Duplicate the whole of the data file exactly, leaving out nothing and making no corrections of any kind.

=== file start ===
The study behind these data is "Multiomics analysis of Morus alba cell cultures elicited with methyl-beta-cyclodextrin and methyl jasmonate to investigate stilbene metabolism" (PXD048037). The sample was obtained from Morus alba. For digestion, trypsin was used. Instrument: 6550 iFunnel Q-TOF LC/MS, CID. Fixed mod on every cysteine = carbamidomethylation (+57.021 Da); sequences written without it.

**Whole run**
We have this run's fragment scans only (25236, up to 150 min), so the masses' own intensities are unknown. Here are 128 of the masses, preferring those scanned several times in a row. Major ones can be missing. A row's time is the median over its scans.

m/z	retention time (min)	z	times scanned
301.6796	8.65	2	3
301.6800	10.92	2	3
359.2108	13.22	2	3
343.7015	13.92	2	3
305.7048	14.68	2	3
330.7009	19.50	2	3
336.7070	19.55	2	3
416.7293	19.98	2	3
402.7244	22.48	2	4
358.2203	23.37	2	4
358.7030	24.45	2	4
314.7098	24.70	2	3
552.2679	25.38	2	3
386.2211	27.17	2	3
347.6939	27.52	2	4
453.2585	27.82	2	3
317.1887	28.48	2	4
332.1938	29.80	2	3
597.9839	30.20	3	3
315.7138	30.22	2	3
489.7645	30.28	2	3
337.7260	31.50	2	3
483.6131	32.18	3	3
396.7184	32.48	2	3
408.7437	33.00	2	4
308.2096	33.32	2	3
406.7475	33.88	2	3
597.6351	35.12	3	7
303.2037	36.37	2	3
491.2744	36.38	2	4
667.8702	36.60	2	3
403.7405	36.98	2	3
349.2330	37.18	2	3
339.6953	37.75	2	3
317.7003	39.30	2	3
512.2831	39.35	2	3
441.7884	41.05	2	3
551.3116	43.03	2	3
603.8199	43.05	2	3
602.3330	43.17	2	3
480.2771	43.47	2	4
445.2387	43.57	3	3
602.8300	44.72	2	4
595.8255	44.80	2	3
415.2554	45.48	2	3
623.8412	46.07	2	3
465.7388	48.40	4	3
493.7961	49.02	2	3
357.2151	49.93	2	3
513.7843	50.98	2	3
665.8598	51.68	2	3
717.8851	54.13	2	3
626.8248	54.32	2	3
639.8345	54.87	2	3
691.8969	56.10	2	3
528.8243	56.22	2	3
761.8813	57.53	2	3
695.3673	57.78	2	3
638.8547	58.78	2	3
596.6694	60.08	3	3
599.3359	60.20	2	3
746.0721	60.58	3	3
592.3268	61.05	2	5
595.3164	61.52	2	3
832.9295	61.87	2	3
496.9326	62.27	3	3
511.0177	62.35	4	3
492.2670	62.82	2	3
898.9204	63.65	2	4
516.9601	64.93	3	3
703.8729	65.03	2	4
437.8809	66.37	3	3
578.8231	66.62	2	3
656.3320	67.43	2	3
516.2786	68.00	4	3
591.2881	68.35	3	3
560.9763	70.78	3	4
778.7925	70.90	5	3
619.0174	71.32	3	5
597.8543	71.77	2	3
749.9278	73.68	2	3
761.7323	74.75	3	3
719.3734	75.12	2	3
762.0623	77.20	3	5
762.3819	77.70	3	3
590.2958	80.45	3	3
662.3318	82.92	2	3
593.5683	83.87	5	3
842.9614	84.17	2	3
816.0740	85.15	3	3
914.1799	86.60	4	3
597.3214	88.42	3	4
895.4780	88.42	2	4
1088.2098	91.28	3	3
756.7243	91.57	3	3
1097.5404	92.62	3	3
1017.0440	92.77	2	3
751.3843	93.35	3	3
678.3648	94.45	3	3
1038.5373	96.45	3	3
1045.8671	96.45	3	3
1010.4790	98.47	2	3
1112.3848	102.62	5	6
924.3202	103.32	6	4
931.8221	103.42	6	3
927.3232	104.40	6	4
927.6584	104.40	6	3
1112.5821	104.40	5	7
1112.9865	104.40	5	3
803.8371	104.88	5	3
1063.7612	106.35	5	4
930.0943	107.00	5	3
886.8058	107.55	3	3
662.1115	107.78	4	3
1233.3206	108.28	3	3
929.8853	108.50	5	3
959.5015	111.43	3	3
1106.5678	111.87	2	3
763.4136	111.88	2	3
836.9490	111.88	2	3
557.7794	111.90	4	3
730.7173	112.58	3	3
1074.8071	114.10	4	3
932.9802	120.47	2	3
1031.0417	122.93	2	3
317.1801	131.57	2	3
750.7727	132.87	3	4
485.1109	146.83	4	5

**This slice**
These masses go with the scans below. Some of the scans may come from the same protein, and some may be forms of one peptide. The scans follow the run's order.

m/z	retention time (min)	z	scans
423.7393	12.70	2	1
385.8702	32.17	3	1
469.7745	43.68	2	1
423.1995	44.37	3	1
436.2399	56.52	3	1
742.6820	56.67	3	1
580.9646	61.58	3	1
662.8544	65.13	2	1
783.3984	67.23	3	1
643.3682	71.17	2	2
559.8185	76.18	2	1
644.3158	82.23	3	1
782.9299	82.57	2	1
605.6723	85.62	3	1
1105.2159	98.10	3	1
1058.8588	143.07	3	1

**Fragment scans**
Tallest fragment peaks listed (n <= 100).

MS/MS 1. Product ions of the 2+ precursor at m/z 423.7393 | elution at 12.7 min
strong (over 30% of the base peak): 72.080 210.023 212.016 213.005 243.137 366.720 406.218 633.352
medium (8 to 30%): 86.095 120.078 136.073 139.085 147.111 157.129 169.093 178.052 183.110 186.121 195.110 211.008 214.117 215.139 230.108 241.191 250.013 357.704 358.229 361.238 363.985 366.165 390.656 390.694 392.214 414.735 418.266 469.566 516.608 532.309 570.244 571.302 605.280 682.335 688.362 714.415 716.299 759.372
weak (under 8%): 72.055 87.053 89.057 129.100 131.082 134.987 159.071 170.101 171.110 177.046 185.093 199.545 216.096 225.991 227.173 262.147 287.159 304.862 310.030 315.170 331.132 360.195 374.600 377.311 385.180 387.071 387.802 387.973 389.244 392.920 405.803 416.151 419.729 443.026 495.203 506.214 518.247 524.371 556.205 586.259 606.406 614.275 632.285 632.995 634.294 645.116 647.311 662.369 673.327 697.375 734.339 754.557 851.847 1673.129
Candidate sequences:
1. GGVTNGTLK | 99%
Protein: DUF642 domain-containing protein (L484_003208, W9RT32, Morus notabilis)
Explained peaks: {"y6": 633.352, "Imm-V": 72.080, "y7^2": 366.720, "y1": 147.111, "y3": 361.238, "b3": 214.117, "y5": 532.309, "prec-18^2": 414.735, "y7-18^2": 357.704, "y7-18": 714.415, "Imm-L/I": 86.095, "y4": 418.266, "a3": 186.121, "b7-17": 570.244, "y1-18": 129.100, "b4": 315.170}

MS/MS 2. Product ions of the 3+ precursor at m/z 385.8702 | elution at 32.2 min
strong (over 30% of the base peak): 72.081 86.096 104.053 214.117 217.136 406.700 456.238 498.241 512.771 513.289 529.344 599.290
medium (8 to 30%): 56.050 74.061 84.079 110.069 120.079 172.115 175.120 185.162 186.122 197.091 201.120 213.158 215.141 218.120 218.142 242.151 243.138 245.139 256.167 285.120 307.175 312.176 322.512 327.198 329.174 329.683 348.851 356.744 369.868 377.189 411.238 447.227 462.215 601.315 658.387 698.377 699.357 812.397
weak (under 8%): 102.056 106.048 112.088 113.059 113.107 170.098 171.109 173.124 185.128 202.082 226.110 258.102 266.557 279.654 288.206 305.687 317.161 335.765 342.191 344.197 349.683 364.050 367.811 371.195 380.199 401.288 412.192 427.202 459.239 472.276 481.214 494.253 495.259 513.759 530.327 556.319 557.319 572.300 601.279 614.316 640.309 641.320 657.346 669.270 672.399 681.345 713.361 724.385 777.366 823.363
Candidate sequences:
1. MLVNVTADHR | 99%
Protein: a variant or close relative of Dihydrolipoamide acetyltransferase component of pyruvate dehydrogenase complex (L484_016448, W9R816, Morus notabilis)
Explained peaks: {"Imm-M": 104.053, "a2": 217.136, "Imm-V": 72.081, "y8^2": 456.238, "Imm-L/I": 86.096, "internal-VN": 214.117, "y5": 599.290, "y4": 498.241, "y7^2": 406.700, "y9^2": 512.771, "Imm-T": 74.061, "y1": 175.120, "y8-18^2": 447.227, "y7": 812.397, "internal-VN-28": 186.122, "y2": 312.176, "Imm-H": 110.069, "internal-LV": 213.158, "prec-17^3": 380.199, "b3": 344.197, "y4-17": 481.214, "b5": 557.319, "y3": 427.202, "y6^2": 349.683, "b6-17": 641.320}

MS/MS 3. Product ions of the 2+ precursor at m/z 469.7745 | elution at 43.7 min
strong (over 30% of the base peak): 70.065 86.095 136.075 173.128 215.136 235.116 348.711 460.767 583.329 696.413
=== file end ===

The study behind these data is "Multiomics analysis of Morus alba cell cultures elicited with methyl-beta-cyclodextrin and methyl jasmonate to investigate stilbene metabolism" (PXD048037). The sample was obtained from Morus alba. For digestion, trypsin was used. Instrument: 6550 iFunnel Q-TOF LC/MS, CID. Fixed mod on every cysteine = carbamidomethylation (+57.021 Da); sequences written without it.

**Whole run**
We have this run's fragment scans only (25236, up to 150 min), so the masses' own intensities are unknown. Here are 128 of the masses, preferring those scanned several times in a row. Major ones can be missing. A row's time is the median over its scans.

m/z	retention time (min)	z	times scanned
301.6796	8.65	2	3
301.6800	10.92	2	3
359.2108	13.22	2	3
343.7015	13.92	2	3
305.7048	14.68	2	3
330.7009	19.50	2	3
336.7070	19.55	2	3
416.7293	19.98	2	3
402.7244	22.48	2	4
358.2203	23.37	2	4
358.7030	24.45	2	4
314.7098	24.70	2	3
552.2679	25.38	2	3
386.2211	27.17	2	3
347.6939	27.52	2	4
453.2585	27.82	2	3
317.1887	28.48	2	4
332.1938	29.80	2	3
597.9839	30.20	3	3
315.7138	30.22	2	3
489.7645	30.28	2	3
337.7260	31.50	2	3
483.6131	32.18	3	3
396.7184	32.48	2	3
408.7437	33.00	2	4
308.2096	33.32	2	3
406.7475	33.88	2	3
597.6351	35.12	3	7
303.2037	36.37	2	3
491.2744	36.38	2	4
667.8702	36.60	2	3
403.7405	36.98	2	3
349.2330	37.18	2	3
339.6953	37.75	2	3
317.7003	39.30	2	3
512.2831	39.35	2	3
441.7884	41.05	2	3
551.3116	43.03	2	3
603.8199	43.05	2	3
602.3330	43.17	2	3
480.2771	43.47	2	4
445.2387	43.57	3	3
602.8300	44.72	2	4
595.8255	44.80	2	3
415.2554	45.48	2	3
623.8412	46.07	2	3
465.7388	48.40	4	3
493.7961	49.02	2	3
357.2151	49.93	2	3
513.7843	50.98	2	3
665.8598	51.68	2	3
717.8851	54.13	2	3
626.8248	54.32	2	3
639.8345	54.87	2	3
691.8969	56.10	2	3
528.8243	56.22	2	3
761.8813	57.53	2	3
695.3673	57.78	2	3
638.8547	58.78	2	3
596.6694	60.08	3	3
599.3359	60.20	2	3
746.0721	60.58	3	3
592.3268	61.05	2	5
595.3164	61.52	2	3
832.9295	61.87	2	3
496.9326	62.27	3	3
511.0177	62.35	4	3
492.2670	62.82	2	3
898.9204	63.65	2	4
516.9601	64.93	3	3
703.8729	65.03	2	4
437.8809	66.37	3	3
578.8231	66.62	2	3
656.3320	67.43	2	3
516.2786	68.00	4	3
591.2881	68.35	3	3
560.9763	70.78	3	4
778.7925	70.90	5	3
619.0174	71.32	3	5
597.8543	71.77	2	3
749.9278	73.68	2	3
761.7323	74.75	3	3
719.3734	75.12	2	3
762.0623	77.20	3	5
762.3819	77.70	3	3
590.2958	80.45	3	3
662.3318	82.92	2	3
593.5683	83.87	5	3
842.9614	84.17	2	3
816.0740	85.15	3	3
914.1799	86.60	4	3
597.3214	88.42	3	4
895.4780	88.42	2	4
1088.2098	91.28	3	3
756.7243	91.57	3	3
1097.5404	92.62	3	3
1017.0440	92.77	2	3
751.3843	93.35	3	3
678.3648	94.45	3	3
1038.5373	96.45	3	3
1045.8671	96.45	3	3
1010.4790	98.47	2	3
1112.3848	102.62	5	6
924.3202	103.32	6	4
931.8221	103.42	6	3
927.3232	104.40	6	4
927.6584	104.40	6	3
1112.5821	104.40	5	7
1112.9865	104.40	5	3
803.8371	104.88	5	3
1063.7612	106.35	5	4
930.0943	107.00	5	3
886.8058	107.55	3	3
662.1115	107.78	4	3
1233.3206	108.28	3	3
929.8853	108.50	5	3
959.5015	111.43	3	3
1106.5678	111.87	2	3
763.4136	111.88	2	3
836.9490	111.88	2	3
557.7794	111.90	4	3
730.7173	112.58	3	3
1074.8071	114.10	4	3
932.9802	120.47	2	3
1031.0417	122.93	2	3
317.1801	131.57	2	3
750.7727	132.87	3	4
485.1109	146.83	4	5

**This slice**
These masses go with the scans below. Some of the scans may come from the same protein, and some may be forms of one peptide. The scans follow the run's order.

m/z	retention time (min)	z	scans
423.7393	12.70	2	1
385.8702	32.17	3	1
469.7745	43.68	2	1
423.1995	44.37	3	1
436.2399	56.52	3	1
742.6820	56.67	3	1
580.9646	61.58	3	1
662.8544	65.13	2	1
783.3984	67.23	3	1
643.3682	71.17	2	2
559.8185	76.18	2	1
644.3158	82.23	3	1
782.9299	82.57	2	1
605.6723	85.62	3	1
1105.2159	98.10	3	1
1058.8588	143.07	3	1

**Fragment scans**
Tallest fragment peaks listed (n <= 100).

MS/MS 1. Product ions of the 2+ precursor at m/z 423.7393 | elution at 12.7 min
strong (over 30% of the base peak): 72.080 210.023 212.016 213.005 243.137 366.720 406.218 633.352
medium (8 to 30%): 86.095 120.078 136.073 139.085 147.111 157.129 169.093 178.052 183.110 186.121 195.110 211.008 214.117 215.139 230.108 241.191 250.013 357.704 358.229 361.238 363.985 366.165 390.656 390.694 392.214 414.735 418.266 469.566 516.608 532.309 570.244 571.302 605.280 682.335 688.362 714.415 716.299 759.372
weak (under 8%): 72.055 87.053 89.057 129.100 131.082 134.987 159.071 170.101 171.110 177.046 185.093 199.545 216.096 225.991 227.173 262.147 287.159 304.862 310.030 315.170 331.132 360.195 374.600 377.311 385.180 387.071 387.802 387.973 389.244 392.920 405.803 416.151 419.729 443.026 495.203 506.214 518.247 524.371 556.205 586.259 606.406 614.275 632.285 632.995 634.294 645.116 647.311 662.369 673.327 697.375 734.339 754.557 851.847 1673.129
Candidate sequences:
1. GGVTNGTLK | 99%
Protein: DUF642 domain-containing protein (L484_003208, W9RT32, Morus notabilis)
Explained peaks: {"y6": 633.352, "Imm-V": 72.080, "y7^2": 366.720, "y1": 147.111, "y3": 361.238, "b3": 214.117, "y5": 532.309, "prec-18^2": 414.735, "y7-18^2": 357.704, "y7-18": 714.415, "Imm-L/I": 86.095, "y4": 418.266, "a3": 186.121, "b7-17": 570.244, "y1-18": 129.100, "b4": 315.170}

MS/MS 2. Product ions of the 3+ precursor at m/z 385.8702 | elution at 32.2 min
strong (over 30% of the base peak): 72.081 86.096 104.053 214.117 217.136 406.700 456.238 498.241 512.771 513.289 529.344 599.290
medium (8 to 30%): 56.050 74.061 84.079 110.069 120.079 172.115 175.120 185.162 186.122 197.091 201.120 213.158 215.141 218.120 218.142 242.151 243.138 245.139 256.167 285.120 307.175 312.176 322.512 327.198 329.174 329.683 348.851 356.744 369.868 377.189 411.238 447.227 462.215 601.315 658.387 698.377 699.357 812.397
weak (under 8%): 102.056 106.048 112.088 113.059 113.107 170.098 171.109 173.124 185.128 202.082 226.110 258.102 266.557 279.654 288.206 305.687 317.161 335.765 342.191 344.197 349.683 364.050 367.811 371.195 380.199 401.288 412.192 427.202 459.239 472.276 481.214 494.253 495.259 513.759 530.327 556.319 557.319 572.300 601.279 614.316 640.309 641.320 657.346 669.270 672.399 681.345 713.361 724.385 777.366 823.363
Candidate sequences:
1. MLVNVTADHR | 99%
Protein: a variant or close relative of Dihydrolipoamide acetyltransferase component of pyruvate dehydrogenase complex (L484_016448, W9R816, Morus notabilis)
Explained peaks: {"Imm-M": 104.053, "a2": 217.136, "Imm-V": 72.081, "y8^2": 456.238, "Imm-L/I": 86.096, "internal-VN": 214.117, "y5": 599.290, "y4": 498.241, "y7^2": 406.700, "y9^2": 512.771, "Imm-T": 74.061, "y1": 175.120, "y8-18^2": 447.227, "y7": 812.397, "internal-VN-28": 186.122, "y2": 312.176, "Imm-H": 110.069, "internal-LV": 213.158, "prec-17^3": 380.199, "b3": 344.197, "y4-17": 481.214, "b5": 557.319, "y3": 427.202, "y6^2": 349.683, "b6-17": 641.320}

MS/MS 3. Product ions of the 2+ precursor at m/z 469.7745 | elution at 43.7 min
strong (over 30% of the base peak): 70.065 86.095 136.075 173.128 215.136 235.116 348.711 460.767 583.329 696.413